U.S. Supreme Court accepts ACLU brief on juvenile case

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When Bobby Bostic was 16, he and a friend committed a pair of armed robberies in St. Louis just before Christmas in 1995. Two people were shot at but not harmed.

Bostic was tried as an adult and sentenced to 241 years in prison. He is up for parole in 2091, when he would be 112 years old.

The American Civil Liberties Union (ACLU) of Missouri has asked the U.S. Supreme Court to take on Bostic’s case and reject his sentence as unconstitutional.

“Bobby Bostic should get a chance to show that crimes he committed as a teen do not define him,” said Tony Rothert, legal director of the ACLU of Missouri. “The Constitution demands nothing less.”

In 2010, the U.S. Supreme Court held in Graham v. Florida that the Eighth Amendment “prohibits the imposition of a life without parole sentence on a juvenile offender who did not commit homicide.”

The decision requires that the state provide a “meaningful opportunity to obtain release based on demonstrated maturity and rehabilitation.” The court based the ruling in part on the growing scientific recognition that the brains of children under 18 remain undeveloped, including the parts needed for behavioral control.

“Missouri should not, by manipulating sentence structures and charges, be permitted to avoid this Court’s clear limitation on sending juvenile non-homicide offenders to die in prison,” the ACLU stated in its petition to the U.S. Supreme Court filed last week.

On December 12, 1995, Bostic and then 18-year-old Donald Hutson robbed a group of six people at gunpoint while they were delivering Christmas gifts to a needy family in St. Louis, according to the ACLU’s petition. During the robbery, two people were shot at. One received a tetanus shot because the gunshot grazed his skin. The other testified that he was shot at but not injured at all.

After the robbery, Bostic and Hutson forced a woman into her car and drove off. After driving around with her in the car, they robbed her and then, at Bostic’s insistence, let her go, the petition states. In the process of robbing the woman, Hutson, who was also the person demanding money from her, put his hands down her pants, in her bra and in her boots to search for money.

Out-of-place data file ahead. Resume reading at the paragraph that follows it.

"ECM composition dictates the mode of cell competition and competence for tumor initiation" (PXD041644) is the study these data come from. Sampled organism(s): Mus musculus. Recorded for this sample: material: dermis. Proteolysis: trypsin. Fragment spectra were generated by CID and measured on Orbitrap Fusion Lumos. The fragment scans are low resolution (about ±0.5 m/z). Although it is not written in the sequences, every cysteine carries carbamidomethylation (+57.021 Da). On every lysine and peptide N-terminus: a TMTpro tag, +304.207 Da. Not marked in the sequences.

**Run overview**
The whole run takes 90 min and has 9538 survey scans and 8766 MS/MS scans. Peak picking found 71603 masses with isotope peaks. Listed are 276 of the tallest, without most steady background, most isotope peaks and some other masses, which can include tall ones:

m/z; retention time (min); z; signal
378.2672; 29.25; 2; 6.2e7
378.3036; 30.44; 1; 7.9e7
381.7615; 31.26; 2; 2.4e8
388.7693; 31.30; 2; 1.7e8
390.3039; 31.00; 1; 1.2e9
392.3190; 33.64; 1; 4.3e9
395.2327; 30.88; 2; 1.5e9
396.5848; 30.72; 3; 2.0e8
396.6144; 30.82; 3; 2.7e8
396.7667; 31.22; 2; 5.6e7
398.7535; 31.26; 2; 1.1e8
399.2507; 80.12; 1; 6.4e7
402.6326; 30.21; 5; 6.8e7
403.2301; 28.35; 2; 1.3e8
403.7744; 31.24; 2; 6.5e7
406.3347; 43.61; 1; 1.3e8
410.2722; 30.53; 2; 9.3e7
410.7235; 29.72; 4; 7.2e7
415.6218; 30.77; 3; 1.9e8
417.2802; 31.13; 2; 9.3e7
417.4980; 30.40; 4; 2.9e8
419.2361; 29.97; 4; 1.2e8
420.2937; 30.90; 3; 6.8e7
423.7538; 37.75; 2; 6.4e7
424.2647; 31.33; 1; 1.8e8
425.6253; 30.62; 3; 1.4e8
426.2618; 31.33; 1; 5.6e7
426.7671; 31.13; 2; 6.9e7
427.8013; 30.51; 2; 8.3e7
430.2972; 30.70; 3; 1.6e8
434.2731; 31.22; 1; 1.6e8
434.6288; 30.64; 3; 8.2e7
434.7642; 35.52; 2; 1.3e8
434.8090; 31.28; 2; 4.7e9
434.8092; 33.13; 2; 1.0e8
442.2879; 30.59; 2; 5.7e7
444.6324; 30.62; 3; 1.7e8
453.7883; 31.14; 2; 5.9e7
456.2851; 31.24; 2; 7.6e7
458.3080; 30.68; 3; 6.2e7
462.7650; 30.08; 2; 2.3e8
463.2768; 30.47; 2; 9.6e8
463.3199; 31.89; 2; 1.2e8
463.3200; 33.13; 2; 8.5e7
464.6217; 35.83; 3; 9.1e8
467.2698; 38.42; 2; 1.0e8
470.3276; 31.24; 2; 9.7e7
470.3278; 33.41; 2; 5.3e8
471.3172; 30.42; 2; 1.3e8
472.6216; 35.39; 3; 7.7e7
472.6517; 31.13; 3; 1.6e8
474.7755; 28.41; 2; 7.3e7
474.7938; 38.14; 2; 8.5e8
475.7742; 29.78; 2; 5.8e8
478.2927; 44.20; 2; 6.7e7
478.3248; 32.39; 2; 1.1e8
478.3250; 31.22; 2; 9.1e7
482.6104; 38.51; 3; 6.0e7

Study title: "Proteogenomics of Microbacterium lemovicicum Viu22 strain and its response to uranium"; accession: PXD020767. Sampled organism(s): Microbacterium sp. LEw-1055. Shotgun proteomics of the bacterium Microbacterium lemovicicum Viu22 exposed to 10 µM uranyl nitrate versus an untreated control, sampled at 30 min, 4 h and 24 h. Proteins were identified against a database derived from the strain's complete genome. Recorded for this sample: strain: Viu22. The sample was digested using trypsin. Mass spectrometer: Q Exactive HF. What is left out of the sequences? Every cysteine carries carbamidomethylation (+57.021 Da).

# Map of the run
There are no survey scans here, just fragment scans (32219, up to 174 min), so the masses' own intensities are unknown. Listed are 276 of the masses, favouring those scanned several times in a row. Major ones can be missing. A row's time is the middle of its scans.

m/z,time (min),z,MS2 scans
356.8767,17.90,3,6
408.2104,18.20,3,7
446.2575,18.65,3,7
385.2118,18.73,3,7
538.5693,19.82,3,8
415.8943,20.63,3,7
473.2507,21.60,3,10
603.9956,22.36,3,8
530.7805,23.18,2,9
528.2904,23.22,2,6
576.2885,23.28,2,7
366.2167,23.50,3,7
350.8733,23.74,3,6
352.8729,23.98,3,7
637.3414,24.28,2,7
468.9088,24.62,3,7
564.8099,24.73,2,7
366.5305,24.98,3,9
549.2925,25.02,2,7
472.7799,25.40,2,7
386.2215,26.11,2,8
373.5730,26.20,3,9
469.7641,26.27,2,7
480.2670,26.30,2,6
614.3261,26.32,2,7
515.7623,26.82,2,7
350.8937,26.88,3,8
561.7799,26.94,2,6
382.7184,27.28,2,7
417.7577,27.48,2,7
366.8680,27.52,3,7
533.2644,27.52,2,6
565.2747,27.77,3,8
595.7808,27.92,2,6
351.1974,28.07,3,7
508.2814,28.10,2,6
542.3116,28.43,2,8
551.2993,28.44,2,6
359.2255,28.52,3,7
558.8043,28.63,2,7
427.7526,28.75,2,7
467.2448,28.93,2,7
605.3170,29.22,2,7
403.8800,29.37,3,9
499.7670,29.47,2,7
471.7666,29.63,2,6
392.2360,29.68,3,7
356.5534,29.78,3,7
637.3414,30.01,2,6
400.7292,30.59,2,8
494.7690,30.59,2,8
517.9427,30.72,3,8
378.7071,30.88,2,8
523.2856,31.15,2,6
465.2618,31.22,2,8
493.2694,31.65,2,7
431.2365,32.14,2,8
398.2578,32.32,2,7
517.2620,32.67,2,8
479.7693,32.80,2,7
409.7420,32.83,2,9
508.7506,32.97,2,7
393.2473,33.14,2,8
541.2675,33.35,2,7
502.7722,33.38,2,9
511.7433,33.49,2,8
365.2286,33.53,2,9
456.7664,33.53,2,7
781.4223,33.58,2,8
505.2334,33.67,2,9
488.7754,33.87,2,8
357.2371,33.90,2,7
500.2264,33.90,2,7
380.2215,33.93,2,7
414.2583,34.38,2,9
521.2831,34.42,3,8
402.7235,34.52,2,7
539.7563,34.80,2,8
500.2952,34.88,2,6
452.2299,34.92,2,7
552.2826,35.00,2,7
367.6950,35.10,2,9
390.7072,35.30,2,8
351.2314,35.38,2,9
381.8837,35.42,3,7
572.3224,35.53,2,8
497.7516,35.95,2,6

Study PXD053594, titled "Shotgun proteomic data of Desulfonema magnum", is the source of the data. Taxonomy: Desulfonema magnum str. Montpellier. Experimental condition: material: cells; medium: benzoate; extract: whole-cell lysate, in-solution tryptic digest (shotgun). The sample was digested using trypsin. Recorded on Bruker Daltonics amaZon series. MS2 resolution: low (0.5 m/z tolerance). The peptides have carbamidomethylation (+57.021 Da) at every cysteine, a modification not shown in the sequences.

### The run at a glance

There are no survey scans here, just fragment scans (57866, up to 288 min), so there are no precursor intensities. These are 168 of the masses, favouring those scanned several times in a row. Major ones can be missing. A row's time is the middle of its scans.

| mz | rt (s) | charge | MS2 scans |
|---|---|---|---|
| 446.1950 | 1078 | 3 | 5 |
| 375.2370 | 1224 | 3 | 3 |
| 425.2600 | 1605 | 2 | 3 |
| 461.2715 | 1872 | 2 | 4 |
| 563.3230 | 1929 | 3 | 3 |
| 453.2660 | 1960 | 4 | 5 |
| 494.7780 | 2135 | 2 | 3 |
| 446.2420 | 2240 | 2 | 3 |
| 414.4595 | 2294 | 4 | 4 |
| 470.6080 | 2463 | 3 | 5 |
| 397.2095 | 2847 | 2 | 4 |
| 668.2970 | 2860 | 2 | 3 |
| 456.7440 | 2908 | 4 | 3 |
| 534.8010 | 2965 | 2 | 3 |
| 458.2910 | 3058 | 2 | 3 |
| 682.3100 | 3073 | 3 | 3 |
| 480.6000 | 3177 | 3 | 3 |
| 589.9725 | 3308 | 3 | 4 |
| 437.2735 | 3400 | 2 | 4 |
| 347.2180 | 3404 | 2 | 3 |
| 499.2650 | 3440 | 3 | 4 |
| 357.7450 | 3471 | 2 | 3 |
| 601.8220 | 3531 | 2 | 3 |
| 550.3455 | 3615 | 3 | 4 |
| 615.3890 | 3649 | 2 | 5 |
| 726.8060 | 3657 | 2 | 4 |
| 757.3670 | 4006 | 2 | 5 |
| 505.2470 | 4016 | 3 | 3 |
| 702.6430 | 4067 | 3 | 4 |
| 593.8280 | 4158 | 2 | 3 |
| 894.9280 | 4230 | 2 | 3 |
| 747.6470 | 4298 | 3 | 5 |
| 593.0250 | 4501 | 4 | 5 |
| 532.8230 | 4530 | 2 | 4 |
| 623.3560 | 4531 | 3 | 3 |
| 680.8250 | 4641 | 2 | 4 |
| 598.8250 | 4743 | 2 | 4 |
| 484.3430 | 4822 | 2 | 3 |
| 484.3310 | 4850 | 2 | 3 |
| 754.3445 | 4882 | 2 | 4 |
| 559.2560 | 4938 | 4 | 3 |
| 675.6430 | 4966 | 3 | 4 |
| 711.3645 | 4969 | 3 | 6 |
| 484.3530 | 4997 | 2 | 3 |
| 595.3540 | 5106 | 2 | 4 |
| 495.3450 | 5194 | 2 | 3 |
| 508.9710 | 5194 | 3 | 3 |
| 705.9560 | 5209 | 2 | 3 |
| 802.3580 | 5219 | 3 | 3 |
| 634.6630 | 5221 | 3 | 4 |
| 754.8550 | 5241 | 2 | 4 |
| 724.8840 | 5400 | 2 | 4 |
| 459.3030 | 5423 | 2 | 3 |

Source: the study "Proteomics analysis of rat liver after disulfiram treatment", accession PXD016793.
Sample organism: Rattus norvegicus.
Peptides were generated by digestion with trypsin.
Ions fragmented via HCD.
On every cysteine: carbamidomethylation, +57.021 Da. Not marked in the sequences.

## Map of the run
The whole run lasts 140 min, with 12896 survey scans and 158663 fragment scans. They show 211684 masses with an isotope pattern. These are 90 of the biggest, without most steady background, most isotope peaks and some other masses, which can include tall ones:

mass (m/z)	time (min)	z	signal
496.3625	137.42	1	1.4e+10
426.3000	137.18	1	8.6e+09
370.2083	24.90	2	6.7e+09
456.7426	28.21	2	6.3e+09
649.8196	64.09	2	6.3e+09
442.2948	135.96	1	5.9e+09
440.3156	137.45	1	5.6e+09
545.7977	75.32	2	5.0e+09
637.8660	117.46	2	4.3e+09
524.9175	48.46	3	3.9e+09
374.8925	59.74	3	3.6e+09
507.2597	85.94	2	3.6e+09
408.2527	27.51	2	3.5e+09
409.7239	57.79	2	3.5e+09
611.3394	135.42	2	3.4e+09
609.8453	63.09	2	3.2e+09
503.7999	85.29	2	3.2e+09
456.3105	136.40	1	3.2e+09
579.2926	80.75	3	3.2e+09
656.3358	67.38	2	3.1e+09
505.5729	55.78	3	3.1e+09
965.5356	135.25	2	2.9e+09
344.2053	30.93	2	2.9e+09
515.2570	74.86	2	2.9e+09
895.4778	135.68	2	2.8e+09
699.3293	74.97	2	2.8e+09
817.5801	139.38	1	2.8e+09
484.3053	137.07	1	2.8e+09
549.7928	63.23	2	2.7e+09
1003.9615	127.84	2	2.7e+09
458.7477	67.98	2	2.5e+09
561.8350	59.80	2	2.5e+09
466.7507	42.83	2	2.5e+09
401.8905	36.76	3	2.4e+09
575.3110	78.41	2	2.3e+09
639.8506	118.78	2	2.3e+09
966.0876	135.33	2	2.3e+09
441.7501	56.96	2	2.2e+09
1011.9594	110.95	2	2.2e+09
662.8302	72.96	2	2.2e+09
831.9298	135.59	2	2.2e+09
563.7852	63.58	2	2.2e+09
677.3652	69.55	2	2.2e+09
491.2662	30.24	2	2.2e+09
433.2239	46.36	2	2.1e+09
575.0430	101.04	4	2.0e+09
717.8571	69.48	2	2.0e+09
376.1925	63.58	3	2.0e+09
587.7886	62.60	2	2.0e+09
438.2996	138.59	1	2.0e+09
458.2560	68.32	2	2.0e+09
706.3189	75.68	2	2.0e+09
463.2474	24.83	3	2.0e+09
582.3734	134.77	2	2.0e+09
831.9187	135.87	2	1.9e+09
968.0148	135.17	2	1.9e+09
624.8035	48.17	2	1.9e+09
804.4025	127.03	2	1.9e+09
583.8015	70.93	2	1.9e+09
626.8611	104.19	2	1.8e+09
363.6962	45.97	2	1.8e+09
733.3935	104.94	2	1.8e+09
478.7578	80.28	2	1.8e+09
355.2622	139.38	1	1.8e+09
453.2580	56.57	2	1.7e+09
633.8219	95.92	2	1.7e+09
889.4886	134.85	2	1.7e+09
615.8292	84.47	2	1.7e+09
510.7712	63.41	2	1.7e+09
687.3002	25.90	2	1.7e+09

The woman testified that she feared Hutson was going to rape her, but that Bostic prevented Hutson from doing so, the petition states.

After letting the woman go, Bostic and Hutson threw their guns in the river and used the money to buy marijuana. Bostic was pulled over by the police and ultimately charged with 18 counts.

The trial judge gave Bostic a demeaning speech during his sentencing hearing, calling him a “fool” for not pleading guilty and “poor little Bobby.” Then she issued him the equivalent of a life sentence without parole.

“You’re gonna have to live with your choice, and you’re gonna die with your choice because, Bobby Bostic, you will die in the Department of Corrections,” Circuit Judge Evelyn Baker said.

“Do you understand that? Your mandatory date to go in front of the parole board will be the year 2201. Nobody in this room is going to be alive in the year 2201.”

Judge Baker did exactly what the federal court forbids, the ACLU argues.

“Indeed, the Circuit Judge specifically used Mr. Bostic’s immaturity – in particular, his unwillingness to listen to adults urging him to take a plea deal and his inability to take responsibility for his actions – as a reason why he should die in prison,” the petition states.

After Bostic’s trial, Hutson pleaded guilty to all counts of robbery, attempted robbery, assault and kidnapping. He will be eligible for parole next year.

“The Missouri Supreme Court believes the ruling only applies when a state uses the magic words ‘life without parole,’” said Jeffrey Mittman, executive director, ACLU of Missouri. “We believe otherwise. Not only is this sentence unconstitutional, it is reprehensible.”

Promising state legislation

While the ACLU aims to set a precedent for Missouri with Bostic’s case, the state legislature is also showing a renewed interest in keeping children from being tried in adult courts.

Right now, Missouri is one of only seven states that excludes all 17-year-olds from the juvenile justice system. State Rep. Nick Schroer (R-O’Fallon) has pre-filed his “Raise the Age” legislation to change that.

Under his bill, 17-year-olds will no longer be automatically charged, jailed, and imprisoned as adults the day they turn 17, even for the most minor offenses.

The ACLU “strongly supports” Schroer’s legislation, and it has bipartisan support. Several attempts to pass such legislation in the past have stalled.

Raising the age will not prevent 17-year-olds accused of serious offenses from being prosecuted as adults. However, about 93 percent of 17-year-olds arrested in Missouri in 2015 were accused of nonviolent or misdemeanor offenses.

Schroer said, “Our juvenile justice system is better at holding kids accountable and getting them on the right track.”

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